Shakespeare on disasters

Posted: September 7, 2012 by Huub Nieuwstadt in Disaster, Etymology

As a student of disaster management, it has been repeated to me ad nauseam that there is no such thing as a natural disaster. Disasters are not unfortunate “acts of God”. In this context one is often reminded of the vote-loving, press-pleasing and responsibility-shifting politicians who claim that a disaster happening under their auspices is beyond their control. Disasters – I am told instead – find their root causes in more man-made circumstances.

I find it interesting to see that academia has accepted a definition of disasters that is pretty much the exact opposite of the actual historical and etymological meaning of the word.

The precise history of the word disaster is difficult to trace, but it is more than likely that the term first came into use in Italy of the 16th century: “disastro“. Astro is derived from the Latin and Greek words for star (Latin: aster and Greek:  ἀστήρ). Dis– is a pejorative prefix (Greek: δυσ-), meaning ill or bad. The literal meaning of disaster therefore, is “bad star” or “ill starred”.

So we find the roots of the word disaster in astrology: the manifestation of an unfortunate event because stars and planets just happen to be unfavourably aligned.  A far cry from the definition most academics subscribe to.

Ancient mythology attributing unfortunate events on the stars and planets

It did not take long for the word disastro to find its way into the English language. The word was introduced by an Englishman with Italian roots: John Florio. His Italian – English dictionary “A Worlde of Wordes”, contains the first ever recorded mentioning of the word disaster in the English language.  Born in London but with Italian parents, Florio was a language tutor at the court of King James and – interestingly – a personal friend of William Shakespeare. Some conspiracy theorists out there even claim Florio and Shakespeare were the same person.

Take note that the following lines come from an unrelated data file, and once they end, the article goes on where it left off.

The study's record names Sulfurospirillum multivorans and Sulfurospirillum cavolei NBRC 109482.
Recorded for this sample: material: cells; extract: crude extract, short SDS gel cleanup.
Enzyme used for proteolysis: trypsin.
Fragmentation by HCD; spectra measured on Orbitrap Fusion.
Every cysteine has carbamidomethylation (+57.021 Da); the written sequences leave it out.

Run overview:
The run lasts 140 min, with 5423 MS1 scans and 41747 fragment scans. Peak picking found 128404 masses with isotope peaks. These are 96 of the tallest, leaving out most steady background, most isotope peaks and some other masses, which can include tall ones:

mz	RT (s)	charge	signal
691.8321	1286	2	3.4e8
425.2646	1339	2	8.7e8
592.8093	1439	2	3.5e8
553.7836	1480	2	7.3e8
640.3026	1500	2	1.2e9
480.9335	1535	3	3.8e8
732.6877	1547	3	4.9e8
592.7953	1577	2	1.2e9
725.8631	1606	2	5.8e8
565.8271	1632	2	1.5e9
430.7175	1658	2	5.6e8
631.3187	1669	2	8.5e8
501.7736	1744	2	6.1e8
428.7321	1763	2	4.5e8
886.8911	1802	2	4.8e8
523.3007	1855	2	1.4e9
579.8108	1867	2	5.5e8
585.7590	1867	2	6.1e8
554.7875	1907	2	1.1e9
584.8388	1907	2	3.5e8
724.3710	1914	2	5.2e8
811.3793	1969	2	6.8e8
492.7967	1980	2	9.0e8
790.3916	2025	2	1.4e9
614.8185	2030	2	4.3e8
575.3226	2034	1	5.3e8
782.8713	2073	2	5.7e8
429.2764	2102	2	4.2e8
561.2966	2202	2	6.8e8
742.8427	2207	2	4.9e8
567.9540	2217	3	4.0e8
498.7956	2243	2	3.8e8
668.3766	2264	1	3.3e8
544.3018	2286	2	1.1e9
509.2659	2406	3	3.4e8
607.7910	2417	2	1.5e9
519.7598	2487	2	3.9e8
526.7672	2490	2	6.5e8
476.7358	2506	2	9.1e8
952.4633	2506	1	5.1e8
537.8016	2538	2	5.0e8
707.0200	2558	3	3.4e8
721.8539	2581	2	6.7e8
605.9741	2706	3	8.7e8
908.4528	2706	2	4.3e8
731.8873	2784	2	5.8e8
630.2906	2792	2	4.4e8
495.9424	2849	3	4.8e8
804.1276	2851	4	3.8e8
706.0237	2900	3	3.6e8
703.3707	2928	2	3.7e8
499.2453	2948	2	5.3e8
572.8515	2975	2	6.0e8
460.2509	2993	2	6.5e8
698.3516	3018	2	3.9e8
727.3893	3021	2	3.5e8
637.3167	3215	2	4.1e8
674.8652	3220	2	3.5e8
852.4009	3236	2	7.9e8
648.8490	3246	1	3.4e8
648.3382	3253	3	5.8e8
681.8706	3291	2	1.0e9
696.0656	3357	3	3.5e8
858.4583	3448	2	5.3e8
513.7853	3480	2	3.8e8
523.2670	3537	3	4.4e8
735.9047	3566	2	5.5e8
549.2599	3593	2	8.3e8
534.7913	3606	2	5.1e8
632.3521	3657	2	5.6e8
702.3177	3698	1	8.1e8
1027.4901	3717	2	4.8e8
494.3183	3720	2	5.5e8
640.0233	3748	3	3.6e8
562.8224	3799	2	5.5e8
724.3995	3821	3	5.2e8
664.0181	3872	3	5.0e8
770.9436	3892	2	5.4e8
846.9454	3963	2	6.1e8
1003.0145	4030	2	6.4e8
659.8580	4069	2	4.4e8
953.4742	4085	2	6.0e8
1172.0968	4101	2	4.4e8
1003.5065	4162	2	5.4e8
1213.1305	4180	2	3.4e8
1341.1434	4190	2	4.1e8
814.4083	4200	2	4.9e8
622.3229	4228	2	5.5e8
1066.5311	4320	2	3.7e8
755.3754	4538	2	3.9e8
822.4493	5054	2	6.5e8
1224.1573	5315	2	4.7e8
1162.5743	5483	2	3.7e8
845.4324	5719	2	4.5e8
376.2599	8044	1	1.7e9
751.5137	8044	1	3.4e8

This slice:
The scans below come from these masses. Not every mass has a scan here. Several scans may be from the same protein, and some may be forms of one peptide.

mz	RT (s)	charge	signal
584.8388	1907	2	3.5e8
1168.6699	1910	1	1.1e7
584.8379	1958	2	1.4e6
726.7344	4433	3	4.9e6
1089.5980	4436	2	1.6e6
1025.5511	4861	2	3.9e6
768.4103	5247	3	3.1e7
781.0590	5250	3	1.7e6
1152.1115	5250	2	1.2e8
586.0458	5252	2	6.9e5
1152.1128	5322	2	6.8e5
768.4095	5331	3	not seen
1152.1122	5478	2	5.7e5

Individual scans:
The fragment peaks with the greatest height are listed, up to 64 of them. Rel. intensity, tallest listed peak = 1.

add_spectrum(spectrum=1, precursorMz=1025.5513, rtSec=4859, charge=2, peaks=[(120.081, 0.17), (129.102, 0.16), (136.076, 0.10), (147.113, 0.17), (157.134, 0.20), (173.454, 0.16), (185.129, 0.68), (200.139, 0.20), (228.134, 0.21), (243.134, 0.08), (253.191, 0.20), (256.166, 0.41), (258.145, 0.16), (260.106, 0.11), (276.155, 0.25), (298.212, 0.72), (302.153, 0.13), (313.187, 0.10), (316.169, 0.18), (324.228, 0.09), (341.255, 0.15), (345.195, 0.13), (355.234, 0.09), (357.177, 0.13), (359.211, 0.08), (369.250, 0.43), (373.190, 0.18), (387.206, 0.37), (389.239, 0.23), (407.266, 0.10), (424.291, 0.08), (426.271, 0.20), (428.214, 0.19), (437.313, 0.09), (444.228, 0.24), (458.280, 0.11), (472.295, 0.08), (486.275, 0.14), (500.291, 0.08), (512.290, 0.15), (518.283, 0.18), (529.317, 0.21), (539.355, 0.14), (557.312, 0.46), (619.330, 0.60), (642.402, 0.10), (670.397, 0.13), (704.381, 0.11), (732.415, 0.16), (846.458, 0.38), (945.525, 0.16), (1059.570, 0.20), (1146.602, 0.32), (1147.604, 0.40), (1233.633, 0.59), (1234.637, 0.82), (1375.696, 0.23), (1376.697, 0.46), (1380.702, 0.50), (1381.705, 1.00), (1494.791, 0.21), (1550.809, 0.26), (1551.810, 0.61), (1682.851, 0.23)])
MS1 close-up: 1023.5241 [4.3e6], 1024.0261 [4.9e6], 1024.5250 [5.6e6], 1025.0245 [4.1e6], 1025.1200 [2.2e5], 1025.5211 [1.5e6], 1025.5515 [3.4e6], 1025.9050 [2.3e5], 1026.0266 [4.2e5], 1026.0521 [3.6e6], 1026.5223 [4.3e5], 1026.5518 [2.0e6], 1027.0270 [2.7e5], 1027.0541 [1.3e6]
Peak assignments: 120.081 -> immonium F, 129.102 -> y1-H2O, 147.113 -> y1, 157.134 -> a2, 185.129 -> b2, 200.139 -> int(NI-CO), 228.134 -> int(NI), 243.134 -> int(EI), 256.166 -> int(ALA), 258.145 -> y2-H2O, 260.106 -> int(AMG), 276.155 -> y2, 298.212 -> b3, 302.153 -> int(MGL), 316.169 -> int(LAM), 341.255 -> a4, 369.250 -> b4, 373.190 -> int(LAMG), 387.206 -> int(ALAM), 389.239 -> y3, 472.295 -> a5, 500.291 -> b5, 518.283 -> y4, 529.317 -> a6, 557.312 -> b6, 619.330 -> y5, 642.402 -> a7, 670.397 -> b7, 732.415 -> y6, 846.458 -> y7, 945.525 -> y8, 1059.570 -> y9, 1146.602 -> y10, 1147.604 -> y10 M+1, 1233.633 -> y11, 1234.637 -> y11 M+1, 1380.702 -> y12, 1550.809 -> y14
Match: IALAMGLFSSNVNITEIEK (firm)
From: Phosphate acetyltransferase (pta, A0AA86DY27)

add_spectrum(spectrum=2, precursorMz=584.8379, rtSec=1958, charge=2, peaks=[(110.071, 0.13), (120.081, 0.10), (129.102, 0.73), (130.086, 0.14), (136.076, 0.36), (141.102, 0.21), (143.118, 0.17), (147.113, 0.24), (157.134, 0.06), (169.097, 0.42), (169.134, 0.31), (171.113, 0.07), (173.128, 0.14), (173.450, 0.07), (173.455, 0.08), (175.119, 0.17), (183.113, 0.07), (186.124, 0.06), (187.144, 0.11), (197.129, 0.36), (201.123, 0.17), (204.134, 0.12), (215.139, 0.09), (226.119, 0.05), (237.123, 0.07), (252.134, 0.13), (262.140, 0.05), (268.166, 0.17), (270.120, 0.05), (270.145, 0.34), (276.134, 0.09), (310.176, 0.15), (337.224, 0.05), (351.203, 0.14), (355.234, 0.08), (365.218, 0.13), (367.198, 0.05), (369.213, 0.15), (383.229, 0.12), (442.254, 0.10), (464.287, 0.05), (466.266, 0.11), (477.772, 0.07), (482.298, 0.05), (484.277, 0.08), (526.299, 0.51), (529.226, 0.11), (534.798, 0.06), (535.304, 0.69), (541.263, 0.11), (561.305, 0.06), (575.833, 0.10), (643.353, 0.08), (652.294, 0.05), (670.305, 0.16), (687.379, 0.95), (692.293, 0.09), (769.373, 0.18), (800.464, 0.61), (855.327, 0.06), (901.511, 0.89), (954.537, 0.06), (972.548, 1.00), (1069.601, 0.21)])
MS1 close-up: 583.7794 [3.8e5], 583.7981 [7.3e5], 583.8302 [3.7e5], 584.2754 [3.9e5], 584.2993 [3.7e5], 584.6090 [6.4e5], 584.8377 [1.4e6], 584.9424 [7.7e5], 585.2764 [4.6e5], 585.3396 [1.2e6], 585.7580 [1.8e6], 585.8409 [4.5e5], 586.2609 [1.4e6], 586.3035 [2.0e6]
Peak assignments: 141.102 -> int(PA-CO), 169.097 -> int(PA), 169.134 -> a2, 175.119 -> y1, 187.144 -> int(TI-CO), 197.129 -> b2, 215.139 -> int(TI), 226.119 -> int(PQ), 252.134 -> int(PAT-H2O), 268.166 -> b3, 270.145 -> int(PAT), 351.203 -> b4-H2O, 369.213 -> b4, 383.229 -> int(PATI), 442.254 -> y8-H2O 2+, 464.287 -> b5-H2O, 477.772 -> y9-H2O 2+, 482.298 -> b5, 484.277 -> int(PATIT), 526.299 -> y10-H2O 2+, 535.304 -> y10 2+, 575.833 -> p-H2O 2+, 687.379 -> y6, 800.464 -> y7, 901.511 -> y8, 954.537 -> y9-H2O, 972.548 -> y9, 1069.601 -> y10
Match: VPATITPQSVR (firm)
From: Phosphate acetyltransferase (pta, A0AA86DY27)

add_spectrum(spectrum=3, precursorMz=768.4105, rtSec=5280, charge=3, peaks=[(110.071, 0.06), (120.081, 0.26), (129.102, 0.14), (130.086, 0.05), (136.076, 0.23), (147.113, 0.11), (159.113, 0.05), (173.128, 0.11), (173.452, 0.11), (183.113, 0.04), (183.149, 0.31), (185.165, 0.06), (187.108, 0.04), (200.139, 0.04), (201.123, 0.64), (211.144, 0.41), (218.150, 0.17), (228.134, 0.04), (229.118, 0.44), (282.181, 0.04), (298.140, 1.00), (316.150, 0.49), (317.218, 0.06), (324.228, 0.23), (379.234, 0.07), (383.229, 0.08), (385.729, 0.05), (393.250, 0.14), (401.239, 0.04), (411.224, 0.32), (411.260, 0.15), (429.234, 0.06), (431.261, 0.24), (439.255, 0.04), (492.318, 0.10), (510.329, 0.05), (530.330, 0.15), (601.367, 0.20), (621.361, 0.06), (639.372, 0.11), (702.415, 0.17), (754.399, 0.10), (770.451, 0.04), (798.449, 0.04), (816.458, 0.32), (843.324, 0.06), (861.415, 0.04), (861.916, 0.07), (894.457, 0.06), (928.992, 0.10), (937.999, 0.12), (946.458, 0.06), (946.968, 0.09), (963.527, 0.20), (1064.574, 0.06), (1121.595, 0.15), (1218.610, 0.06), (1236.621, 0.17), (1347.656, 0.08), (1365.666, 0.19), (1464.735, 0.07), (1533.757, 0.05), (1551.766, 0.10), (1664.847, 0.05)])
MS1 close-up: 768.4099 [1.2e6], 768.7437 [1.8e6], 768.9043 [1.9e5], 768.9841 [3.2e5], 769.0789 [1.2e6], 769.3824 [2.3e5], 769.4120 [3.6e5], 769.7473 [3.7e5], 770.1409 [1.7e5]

I can only imagine Florio and Shakespeare together in some Elizabethan era pub, the former trying to impress the latter with all the new fancy words he recently came up with. Unsurprisingly, it did not take long for the word “disaster” to make its literary debut in a few of Shakespeare’s plays and poems, most notably in King Lear.

It is the second scene of the first act. Disgruntled about his status as illegitimate son of the Earl of Gloucester, Edmund conjures up a devious caper to once and for all dispose of this older half-brother Edgar (who incidentally is a legitimate son of their father). Edmund forges a letter written by his brother Edgar, in which is revealed that Edgar is plotting to take over their father’s estate. When the Earl gets his hands on the letter Edmund (scoundrel that he is) actually defends his half-brother, but the damage has already been done. In a desperate state over his son’s betrayal, the Earl exclaims before storming off-stage:

“These late eclipses in the sun and moon portend no good to us. Though the wisdom of nature can reason it thus and thus, yet nature finds itself scourged by the sequent effects. Love cools, friendship falls off, brothers divide, in cities mutinies, in countries discord, in palaces treason, and the bond cracked ‘twixt son and father”

But Edmund is not so sure that unfortunate events find their cause in the movements of celestial bodies. When his father has left the stage he addresses the audience:

“This is the excellent foppery of the world that when we are sick in fortune – often the surfeit of our own behaviour – we make guilty of our disasters the sun, the moon, and the stars, as if we were villains by necessity, fools by heavenly compulsion, knaves, thieves, and treachers by spherical predominance, drunkards, liars, and adulterers by an enforced obedience of planetary influence, and all that we are evil in by a divine thrusting-on”

Of course, the disaster the Earl is referring to is of a slightly different calibre than the earthquakes, floods and draughts that make the headlines today. But nonetheless, in King Lear we find a very early example of what is now a major difference of opinion between some politicians and academics.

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Comments
  1. Saffron says:

    The best blog post yet!!!! 😀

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